Re: Thunk routines

"Nick Roberts" <>
6 Mar 1998 16:49:40 -0500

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From: "Nick Roberts" <>
Newsgroups: comp.compilers
Date: 6 Mar 1998 16:49:40 -0500
Organization: Compilers Central
Keywords: history

The following is pulled directly off DejaNews.


Subject: Re: Shared Generic Instance Code
From: "Nick Roberts" <>
Date: 1997/04/05

Robert A Duff <> wrote in article
> In article <01bc4155$221728e0$>,
> Nick Roberts <> wrote:
> >Don't get confused between 'thunking' and mere indirect jumping/calling.
> >thunk is where a direct jump/call vector is replaced at runtime (and is
> >thus a one-time thing per execution).
> I don't think that's right. I once spoke with Mike Woodger about this
> (around 1992 or so). He was involved in the original Algol 60, and I
> think that's where the term "thunk" originated.

Fascinating, Captain. Here's what I find in Craig Servin's hacker guide
(usually pretty authoritative) ...



/thuhnk/ n.

1. "A piece of coding which provides an address", according to P. Z.
Ingerman, who invented thunks in 1961 as a way of binding actual parameters
to their formal definitions in Algol-60 procedure calls. If a procedure is
called with an expression in the place of a formal parameter, the compiler
generates a thunk to compute the expression and leave the address of the
result in some standard location.

2. Later generalized into: an expression, frozen together with its
environment, for later evaluation if and when needed (similar to what in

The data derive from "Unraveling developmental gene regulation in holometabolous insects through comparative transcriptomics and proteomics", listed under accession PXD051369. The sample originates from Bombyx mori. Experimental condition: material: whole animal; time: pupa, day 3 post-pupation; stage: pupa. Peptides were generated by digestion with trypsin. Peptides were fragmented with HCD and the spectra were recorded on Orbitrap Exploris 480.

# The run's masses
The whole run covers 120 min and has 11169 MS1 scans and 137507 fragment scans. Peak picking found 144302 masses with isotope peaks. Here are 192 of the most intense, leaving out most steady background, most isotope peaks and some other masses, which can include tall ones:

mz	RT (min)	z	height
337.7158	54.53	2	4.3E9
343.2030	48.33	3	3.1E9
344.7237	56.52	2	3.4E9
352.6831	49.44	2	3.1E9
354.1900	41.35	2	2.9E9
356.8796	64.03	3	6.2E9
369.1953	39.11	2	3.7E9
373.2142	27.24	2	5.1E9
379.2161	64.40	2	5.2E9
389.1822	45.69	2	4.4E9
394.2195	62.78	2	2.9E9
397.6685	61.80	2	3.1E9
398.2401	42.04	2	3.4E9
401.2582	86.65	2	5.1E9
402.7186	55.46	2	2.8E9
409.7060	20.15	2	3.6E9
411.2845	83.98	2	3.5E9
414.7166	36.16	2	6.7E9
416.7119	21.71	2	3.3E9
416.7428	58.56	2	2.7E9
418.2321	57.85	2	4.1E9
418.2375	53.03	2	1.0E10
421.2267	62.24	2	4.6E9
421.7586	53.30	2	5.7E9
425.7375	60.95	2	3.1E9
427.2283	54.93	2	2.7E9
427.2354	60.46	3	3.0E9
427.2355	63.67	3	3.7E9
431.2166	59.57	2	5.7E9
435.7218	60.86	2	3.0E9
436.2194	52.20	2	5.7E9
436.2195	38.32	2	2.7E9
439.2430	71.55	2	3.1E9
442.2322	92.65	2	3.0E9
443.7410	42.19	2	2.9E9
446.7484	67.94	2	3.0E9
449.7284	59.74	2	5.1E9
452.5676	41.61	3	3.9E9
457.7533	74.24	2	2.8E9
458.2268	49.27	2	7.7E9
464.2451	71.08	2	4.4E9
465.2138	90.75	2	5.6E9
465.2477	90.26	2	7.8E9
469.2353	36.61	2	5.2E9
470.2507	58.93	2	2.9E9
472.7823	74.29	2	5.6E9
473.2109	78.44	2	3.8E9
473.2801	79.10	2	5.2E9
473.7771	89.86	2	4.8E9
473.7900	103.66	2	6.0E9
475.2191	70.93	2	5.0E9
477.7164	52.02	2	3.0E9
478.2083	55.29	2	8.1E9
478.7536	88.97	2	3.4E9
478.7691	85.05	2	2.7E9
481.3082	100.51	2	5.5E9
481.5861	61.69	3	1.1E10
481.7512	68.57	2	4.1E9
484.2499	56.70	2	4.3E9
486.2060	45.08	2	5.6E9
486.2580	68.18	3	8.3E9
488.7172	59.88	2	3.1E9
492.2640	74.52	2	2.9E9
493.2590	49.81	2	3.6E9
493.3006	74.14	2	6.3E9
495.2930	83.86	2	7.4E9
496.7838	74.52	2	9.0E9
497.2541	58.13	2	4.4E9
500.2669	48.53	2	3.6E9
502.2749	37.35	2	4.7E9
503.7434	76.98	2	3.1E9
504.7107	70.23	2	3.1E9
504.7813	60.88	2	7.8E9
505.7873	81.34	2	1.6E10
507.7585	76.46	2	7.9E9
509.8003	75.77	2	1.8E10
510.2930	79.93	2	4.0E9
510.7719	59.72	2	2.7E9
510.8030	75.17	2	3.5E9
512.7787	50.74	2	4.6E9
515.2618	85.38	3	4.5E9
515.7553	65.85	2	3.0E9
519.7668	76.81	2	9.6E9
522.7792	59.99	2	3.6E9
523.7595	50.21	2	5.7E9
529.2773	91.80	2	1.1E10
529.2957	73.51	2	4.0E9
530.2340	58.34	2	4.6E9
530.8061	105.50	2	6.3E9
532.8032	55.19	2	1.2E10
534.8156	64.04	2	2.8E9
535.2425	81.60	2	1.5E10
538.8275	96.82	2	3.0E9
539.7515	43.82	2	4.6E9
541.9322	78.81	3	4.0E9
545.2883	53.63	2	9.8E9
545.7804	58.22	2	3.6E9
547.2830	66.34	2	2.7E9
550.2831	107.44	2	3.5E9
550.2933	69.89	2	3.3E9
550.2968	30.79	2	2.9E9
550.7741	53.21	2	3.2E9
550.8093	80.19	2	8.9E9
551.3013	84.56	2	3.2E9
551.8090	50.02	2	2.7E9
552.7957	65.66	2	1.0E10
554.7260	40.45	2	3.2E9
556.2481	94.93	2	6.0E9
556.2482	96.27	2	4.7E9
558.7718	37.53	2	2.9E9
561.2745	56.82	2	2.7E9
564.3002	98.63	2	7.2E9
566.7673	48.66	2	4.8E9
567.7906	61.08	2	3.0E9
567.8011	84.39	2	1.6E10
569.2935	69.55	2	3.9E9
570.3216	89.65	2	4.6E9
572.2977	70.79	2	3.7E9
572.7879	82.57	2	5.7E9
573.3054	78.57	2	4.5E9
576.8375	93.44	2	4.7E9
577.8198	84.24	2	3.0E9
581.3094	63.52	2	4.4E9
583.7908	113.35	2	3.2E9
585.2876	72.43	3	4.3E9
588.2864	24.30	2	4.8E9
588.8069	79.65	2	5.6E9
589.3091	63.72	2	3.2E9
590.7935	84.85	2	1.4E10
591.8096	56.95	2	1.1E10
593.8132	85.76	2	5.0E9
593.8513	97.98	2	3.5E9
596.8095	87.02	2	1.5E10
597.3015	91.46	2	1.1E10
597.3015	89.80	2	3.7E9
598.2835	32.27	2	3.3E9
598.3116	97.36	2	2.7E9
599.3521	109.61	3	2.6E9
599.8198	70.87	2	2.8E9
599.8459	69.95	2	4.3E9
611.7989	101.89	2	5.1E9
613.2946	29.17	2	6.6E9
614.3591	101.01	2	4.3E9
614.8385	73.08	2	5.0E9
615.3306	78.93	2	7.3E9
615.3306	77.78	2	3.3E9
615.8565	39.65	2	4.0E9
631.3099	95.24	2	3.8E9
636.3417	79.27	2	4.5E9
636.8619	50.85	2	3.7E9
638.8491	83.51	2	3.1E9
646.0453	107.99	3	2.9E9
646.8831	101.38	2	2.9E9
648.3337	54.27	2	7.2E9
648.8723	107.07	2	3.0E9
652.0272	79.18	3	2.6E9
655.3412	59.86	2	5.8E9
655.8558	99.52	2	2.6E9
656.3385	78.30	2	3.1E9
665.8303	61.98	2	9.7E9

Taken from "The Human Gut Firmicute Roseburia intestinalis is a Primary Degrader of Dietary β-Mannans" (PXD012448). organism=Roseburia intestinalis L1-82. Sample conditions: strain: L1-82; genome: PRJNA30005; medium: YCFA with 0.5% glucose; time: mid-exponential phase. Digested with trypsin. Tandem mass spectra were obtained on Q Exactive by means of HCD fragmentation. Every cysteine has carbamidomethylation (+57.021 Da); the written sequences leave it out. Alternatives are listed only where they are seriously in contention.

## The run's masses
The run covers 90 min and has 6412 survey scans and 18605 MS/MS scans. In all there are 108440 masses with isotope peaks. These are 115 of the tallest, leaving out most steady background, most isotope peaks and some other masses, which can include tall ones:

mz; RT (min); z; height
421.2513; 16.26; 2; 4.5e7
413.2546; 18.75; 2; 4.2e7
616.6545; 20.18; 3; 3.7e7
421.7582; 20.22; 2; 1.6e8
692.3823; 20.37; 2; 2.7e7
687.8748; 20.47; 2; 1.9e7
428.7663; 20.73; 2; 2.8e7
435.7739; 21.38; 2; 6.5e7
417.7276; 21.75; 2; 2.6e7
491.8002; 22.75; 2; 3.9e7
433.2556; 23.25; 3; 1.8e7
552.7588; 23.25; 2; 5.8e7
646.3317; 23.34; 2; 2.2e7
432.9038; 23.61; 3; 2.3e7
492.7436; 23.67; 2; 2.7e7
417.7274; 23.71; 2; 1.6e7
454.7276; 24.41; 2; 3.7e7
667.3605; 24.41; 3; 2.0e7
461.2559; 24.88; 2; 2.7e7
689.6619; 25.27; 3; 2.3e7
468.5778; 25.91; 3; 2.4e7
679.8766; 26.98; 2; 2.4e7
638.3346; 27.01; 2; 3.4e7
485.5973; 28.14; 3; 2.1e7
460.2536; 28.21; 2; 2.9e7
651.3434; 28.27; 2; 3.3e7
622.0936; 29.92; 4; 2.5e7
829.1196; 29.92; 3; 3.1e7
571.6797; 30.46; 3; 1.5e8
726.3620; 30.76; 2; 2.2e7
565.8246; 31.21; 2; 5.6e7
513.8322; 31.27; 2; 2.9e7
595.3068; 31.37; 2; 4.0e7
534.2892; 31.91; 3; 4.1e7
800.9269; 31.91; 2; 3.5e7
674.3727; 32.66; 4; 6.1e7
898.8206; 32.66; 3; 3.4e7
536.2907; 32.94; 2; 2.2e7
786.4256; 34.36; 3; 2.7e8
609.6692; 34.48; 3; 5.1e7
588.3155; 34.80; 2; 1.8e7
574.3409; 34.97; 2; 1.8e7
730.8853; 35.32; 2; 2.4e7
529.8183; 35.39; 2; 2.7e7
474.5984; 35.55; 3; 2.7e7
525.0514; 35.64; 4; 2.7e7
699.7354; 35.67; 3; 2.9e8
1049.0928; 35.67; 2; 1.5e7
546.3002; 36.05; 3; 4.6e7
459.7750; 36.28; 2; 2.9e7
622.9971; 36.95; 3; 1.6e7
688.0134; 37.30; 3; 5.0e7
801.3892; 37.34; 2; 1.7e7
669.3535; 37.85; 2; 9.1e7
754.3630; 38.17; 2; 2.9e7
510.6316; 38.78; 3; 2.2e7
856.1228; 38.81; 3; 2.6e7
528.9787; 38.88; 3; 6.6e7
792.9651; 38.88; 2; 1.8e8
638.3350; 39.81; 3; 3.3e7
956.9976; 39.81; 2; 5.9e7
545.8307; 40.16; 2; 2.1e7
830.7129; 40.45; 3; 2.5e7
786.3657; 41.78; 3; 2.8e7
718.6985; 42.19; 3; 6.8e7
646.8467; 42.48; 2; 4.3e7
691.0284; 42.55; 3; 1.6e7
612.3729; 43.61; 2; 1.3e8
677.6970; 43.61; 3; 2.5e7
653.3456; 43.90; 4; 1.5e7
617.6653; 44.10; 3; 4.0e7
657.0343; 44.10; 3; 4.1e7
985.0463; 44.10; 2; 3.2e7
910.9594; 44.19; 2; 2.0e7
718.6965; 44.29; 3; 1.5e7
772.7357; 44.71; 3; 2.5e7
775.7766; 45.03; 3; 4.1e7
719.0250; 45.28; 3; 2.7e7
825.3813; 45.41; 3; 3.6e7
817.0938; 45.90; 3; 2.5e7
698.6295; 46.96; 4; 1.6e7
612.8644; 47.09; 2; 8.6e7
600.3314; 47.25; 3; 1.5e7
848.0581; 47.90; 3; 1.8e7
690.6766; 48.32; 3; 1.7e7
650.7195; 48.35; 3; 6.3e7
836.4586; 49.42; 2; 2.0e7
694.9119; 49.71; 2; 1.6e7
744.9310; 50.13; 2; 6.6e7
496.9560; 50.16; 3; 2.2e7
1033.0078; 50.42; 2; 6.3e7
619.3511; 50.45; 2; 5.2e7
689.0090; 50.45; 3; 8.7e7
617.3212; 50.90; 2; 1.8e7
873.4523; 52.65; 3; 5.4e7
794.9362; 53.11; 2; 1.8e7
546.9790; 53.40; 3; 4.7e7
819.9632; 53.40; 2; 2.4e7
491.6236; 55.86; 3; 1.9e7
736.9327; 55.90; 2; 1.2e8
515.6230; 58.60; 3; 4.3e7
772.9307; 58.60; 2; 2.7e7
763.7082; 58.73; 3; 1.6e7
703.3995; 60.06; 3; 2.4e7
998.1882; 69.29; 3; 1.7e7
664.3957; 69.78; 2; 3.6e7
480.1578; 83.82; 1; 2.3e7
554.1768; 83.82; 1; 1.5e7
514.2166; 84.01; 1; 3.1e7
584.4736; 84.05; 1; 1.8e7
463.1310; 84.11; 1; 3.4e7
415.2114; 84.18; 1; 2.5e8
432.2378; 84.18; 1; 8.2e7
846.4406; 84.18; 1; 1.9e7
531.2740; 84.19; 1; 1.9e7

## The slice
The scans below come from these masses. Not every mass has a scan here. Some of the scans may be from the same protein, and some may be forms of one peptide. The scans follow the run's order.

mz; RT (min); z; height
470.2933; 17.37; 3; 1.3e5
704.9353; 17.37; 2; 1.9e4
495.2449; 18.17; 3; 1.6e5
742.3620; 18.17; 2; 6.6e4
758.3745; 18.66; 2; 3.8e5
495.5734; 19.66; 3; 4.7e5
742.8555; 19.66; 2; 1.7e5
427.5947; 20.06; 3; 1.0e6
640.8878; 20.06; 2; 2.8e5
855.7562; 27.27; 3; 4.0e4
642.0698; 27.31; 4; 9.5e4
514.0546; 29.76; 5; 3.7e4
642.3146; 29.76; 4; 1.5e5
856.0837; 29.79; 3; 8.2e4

techspeak is called a `closure'). The process of unfreezing these thunks is
called `forcing'.

3. A stubroutine, in an overlay programming environment, that loads and
jumps to the correct overlay. Compare trampoline.

4. People and activities scheduled in a thunklike manner. "It occurred to
me the other day that I am rather accurately modeled by a thunk --- I
frequently need to be forced to completion." --- paraphrased from a plan
file. Historical note: There are a couple of onomatopoeic myths circulating
about the origin of this term. The most common is that it is the sound made
by data hitting the stack; another holds that the sound is that of the data
hitting an accumulator. Yet another holds that it is the sound of the
expression being unfrozen at argument-evaluation time. In fact, according
to the inventors, it was coined after they realized (in the wee hours after
hours of discussion) that the type of an argument in Algol-60 could be
figured out in advance with a little compile-time thought, simplifying the
evaluation machinery. In other words, it had `already been thought of';
thus it was christened a `thunk', which is "the past tense of `think' at
two in the morning".


So, I knew of the latter meaning (no 2), and you of the earlier one (no 1).
We _were_ both right!

And yes, a little bit of history/culture/whatever is interesting, without
taking it _too_ seriously, perhaps!



You may well wish to edit this before posting it (or direct me to edit it,
or just provide a pointer to it in DejaNews).

Best regards.

------------ Nick Roberts
---------- Croydon, UK
------ Voicemail & Fax +44 181-405 1124
---- Proprietor, ThoughtWing Software
-- Independent Software Development Consultant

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